Hartland-based Wearable Technologies’ device aims to predict emergency events

A prototype of Wearable Technologies’ monitoring device.

Last update on August 15, 2022 at 08:44

It is often true that the innovation behind the creation of new technologies is driven by the existence of a problem. For Deepak Arora, CEO of a Hartland-based startup Wearable Technologies Inc., the idea behind its wearable monitoring device – which is a finalist in the Wisconsin Innovation Award 2022 — came after experiencing every parent’s worst nightmare.

A complete accident led to her daughter, Mahi, wandering out of the family home and falling into a nearby retention pond in 2020.

“By the time we were able to find her, it was five minutes too late,” Arora said. “I couldn’t understand how something like this could happen and our research has shown that there is nothing on the market that can protect against this. We have a number of fitness devices to monitor our levels of fitness, but nothing that protects us from danger and unintentional injury.

To ensure that no other family would have to suffer such a loss, he immediately started thinking about how a portable device could be used to prevent similar accidents. Through his research, he discovered that more than 5.6 million children worldwide do not reach their fifth birthday due to accidents. Statistics for people between the ages of 80 and 85 showed a similar trend.

Mahi, daughter of Deepak Arora. His death in 2020 prompted the development of the Wearable Technologies device.

“We think one of the main reasons these numbers are so high is that parents are as naive as we are and believe they can monitor their children on their own, but it only takes a few seconds and the next something you know you’re too late. Think of it like driving a car without airbags. These airbags are there to protect you if something were to happen. We believe our device and technology is the same way, they will act as a protective layer for your loved ones,” Arora said.

Arora has created a wearable device, which can be worn on the wrist like a watch or attached securely to different garments, that monitors several key pieces of information that can help predict potential hazards or emergency situations.

The current version of the device monitors the direction you are moving, whether you have fallen or rolled over, your heart rate and oxygen level, and the temperature/humidity around you. There is also a pressure sensor to help users determine if a fall has occurred on a hard surface or in water.

The device has three key components, the first being the detection component which can let you know when the monitored person has moved outside of their set boundaries. There is also a predictive modeling component. Users can mark possible hazards in the area, say a busy road, and the device can provide a real-time estimate of when the monitored person will reach that hazard. The last component offers an improved level of protection, by sending different levels of alerts. Up to five people can receive notifications from the device at a time.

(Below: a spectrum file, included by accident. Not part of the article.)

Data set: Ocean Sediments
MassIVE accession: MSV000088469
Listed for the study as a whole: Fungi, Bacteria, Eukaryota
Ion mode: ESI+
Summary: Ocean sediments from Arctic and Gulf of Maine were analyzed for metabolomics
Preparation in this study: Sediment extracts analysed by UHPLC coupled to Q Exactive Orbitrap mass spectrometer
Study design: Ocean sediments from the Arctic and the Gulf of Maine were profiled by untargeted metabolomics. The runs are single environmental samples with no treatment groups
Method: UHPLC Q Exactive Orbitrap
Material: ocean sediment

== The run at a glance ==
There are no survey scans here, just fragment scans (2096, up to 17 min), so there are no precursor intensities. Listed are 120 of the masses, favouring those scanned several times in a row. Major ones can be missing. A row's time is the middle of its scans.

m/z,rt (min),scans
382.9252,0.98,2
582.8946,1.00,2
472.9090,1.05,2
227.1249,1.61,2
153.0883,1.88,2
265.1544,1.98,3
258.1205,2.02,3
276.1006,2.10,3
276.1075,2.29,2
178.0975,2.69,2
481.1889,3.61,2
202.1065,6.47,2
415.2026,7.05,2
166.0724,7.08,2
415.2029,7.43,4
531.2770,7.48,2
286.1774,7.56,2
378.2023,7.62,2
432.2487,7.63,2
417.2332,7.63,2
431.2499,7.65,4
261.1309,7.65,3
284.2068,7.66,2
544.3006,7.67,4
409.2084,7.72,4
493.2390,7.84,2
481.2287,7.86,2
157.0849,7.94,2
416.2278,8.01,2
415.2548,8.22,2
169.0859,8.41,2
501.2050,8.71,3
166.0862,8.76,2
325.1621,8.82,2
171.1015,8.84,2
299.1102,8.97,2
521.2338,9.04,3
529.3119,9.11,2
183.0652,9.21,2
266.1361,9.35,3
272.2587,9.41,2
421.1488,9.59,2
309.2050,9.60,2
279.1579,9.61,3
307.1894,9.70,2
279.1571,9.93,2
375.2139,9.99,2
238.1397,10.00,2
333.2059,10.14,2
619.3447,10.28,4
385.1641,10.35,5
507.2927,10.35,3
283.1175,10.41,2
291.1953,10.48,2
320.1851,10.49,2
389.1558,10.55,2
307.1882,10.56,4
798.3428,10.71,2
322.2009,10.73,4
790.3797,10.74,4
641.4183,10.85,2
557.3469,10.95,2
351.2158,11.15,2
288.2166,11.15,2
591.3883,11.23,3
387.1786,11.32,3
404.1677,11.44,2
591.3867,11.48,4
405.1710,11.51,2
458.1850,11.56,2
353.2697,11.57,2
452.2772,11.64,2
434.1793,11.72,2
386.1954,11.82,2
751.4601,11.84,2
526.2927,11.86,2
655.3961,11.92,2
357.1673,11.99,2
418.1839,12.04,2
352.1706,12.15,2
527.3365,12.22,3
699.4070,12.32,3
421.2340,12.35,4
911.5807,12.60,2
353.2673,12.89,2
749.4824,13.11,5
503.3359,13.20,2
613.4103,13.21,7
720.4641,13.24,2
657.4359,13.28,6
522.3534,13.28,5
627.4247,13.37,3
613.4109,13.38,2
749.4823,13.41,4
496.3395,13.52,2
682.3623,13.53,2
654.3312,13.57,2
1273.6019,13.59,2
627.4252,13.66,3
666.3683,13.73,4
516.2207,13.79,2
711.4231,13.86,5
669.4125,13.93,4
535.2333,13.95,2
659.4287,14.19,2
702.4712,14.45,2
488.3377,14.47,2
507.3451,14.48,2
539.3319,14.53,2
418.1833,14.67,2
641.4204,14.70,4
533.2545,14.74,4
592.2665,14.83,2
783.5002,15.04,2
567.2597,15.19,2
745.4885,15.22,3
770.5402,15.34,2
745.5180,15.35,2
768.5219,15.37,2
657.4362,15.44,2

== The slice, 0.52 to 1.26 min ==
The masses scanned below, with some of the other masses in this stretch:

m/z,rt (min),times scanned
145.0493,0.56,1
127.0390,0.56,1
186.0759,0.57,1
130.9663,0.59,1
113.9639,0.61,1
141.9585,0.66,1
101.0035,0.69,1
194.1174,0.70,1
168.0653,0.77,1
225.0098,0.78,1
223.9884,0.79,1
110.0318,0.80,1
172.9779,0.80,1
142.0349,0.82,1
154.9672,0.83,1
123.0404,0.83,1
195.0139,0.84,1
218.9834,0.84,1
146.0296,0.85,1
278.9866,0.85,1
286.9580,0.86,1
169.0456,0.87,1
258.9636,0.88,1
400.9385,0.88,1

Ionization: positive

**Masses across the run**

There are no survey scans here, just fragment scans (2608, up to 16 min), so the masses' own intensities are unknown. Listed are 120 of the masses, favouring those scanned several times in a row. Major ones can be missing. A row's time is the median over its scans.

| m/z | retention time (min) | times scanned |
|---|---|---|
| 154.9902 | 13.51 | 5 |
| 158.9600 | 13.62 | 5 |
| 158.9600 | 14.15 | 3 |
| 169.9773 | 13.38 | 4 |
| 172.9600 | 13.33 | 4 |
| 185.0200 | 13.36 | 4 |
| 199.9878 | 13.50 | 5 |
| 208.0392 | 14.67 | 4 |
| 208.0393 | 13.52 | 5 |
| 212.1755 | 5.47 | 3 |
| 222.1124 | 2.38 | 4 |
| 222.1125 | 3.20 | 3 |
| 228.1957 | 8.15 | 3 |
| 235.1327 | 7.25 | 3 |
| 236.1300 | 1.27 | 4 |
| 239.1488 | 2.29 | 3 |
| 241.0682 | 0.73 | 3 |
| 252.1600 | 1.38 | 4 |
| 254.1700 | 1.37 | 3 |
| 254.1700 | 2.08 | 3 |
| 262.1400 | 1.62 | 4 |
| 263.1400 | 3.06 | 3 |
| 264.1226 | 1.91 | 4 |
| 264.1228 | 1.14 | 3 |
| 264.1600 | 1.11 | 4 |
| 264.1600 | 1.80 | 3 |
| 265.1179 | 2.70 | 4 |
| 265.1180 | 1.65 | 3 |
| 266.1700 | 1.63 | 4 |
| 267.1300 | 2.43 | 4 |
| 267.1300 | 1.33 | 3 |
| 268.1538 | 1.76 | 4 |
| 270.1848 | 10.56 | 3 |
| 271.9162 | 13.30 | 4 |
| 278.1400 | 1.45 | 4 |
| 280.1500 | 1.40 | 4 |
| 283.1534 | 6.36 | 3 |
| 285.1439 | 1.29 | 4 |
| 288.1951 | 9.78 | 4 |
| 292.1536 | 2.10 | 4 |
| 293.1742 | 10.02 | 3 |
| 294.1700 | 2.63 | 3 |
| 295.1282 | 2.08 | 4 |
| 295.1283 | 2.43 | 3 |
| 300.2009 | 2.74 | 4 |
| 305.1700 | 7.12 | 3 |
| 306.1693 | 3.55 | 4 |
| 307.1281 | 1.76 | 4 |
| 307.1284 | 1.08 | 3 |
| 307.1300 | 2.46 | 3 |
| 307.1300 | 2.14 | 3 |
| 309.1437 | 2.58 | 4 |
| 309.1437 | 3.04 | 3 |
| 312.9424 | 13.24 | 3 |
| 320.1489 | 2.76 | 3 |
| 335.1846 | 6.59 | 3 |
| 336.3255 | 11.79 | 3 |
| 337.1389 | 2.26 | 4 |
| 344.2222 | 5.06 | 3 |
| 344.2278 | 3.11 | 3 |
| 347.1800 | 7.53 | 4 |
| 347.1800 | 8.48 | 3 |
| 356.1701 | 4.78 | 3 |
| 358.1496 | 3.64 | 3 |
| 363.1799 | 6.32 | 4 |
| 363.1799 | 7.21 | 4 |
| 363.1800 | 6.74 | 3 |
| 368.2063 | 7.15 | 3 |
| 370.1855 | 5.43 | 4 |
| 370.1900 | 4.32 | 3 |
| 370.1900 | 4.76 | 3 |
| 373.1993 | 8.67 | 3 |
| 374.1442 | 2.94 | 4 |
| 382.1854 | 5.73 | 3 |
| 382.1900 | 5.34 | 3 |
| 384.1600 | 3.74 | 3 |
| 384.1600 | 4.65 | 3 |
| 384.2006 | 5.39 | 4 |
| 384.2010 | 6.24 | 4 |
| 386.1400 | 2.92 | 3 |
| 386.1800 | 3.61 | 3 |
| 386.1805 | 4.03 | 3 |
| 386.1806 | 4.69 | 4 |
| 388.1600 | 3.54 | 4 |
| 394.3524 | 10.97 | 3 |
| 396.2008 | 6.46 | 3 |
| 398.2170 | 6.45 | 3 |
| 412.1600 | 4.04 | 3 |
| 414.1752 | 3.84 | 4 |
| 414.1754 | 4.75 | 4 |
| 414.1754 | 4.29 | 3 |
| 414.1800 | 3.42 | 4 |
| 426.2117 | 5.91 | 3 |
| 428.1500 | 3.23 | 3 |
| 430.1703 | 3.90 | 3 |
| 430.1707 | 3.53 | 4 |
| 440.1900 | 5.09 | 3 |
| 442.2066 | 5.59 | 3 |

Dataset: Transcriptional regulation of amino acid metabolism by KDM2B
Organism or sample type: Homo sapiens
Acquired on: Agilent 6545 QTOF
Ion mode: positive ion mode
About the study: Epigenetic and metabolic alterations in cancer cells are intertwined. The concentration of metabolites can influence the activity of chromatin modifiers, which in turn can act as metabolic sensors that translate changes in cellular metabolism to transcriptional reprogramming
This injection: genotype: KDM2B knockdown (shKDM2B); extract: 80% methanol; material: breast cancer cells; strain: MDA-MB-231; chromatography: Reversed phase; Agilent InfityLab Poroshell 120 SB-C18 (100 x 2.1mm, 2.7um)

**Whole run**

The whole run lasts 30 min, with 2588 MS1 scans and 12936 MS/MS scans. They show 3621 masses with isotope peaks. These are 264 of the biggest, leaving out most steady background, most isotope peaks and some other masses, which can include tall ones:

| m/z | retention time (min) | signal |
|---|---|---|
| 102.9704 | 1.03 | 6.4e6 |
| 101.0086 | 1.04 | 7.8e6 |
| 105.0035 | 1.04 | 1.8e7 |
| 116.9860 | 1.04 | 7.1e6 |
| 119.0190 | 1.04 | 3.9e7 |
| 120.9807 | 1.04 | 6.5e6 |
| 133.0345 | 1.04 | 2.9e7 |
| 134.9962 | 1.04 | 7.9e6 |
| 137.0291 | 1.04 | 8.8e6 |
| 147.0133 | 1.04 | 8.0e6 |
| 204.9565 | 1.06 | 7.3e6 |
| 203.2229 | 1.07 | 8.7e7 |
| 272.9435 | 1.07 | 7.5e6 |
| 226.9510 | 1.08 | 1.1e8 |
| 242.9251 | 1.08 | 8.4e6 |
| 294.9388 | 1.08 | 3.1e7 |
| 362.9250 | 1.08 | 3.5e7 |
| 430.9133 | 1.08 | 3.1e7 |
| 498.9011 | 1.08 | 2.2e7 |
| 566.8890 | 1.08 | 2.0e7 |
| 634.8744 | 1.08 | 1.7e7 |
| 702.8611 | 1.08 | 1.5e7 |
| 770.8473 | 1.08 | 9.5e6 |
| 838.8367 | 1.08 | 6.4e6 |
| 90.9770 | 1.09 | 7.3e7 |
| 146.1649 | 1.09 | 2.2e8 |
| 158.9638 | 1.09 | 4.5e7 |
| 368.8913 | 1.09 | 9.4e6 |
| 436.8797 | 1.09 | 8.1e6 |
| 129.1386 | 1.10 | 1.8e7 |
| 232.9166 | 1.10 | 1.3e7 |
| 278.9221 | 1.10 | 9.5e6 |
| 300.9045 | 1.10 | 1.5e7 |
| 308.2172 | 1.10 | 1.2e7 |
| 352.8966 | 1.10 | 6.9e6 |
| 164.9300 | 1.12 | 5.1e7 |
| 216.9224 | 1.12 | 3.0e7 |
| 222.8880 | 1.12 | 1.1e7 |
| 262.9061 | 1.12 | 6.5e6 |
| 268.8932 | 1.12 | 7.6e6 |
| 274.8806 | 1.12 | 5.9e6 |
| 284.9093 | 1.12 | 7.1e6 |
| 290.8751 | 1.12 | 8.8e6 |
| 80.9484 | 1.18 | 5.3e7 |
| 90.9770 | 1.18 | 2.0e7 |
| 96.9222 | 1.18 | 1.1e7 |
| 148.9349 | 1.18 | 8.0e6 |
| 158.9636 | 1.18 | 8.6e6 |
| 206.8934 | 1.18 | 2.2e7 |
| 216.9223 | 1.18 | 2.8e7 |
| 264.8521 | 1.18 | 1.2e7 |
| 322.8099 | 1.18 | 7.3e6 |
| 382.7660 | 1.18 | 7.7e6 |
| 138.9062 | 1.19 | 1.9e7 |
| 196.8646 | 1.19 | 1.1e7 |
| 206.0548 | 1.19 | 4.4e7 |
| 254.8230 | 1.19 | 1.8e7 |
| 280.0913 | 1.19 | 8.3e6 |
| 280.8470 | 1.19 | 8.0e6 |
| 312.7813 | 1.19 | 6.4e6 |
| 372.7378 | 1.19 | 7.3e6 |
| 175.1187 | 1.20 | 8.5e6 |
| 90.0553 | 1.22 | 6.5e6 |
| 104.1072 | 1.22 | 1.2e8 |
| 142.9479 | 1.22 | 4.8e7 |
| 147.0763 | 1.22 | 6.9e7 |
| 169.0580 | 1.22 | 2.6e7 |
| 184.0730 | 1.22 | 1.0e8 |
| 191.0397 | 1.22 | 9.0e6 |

A Wearable Technologies device can allow a parent to keep tabs on their children through a series of different monitoring components.

“Ultimately, we try to raise awareness and educate others. People don’t realize it can happen to them until it happens. We built our house in the most secure cul-de-sac you could imagine, and even then it happened,” Arora said.

He was able to start building his prototype in late 2020, with initial help from angel investors including Jeff Horwath by Jeff Horwath Family Builders. Horwath built the Arora family home and became involved in the business after Mahi’s accident. He is co-founder and president of Wearable Technologies.

“Our device has many special features, including hazard mapping, geolocation and a variety of wearable options. But it’s the predictive capability and hands-free nature of our product that really sets us apart,” Horwath said.

He touched on another parental concern – data privacy, especially data about a person’s young child. All personal data stored on a Wearable Technologies device is secure. To prevent anyone from hacking into one of the devices, the Wearable Technologies team opted to use a processor with a crypto-grade security system built into the hardware. All data entering or leaving the device is encrypted. The devices will also comply with HIPAA and COPPA privacy rules.

Arora said the goal is to complete beta testing by this fall and fix any issues in the fourth quarter. The actual product is expected to launch in the first half of 2023. While Arora and Horwath declined to comment on details related to the amount of outside funding received so far, SEC filings show Wearable Technologies has collected at least $755,000. The company has also been designated as New qualified company by WEDC, which means that its investors can benefit from a tax credit.

As the company continues to grow, Arora will focus on getting its device ready for market. Later, the second and third generations of the device will be designed with additional features. Openings to other markets, such as hospital settings and senior living communities, are also on the horizon for the company.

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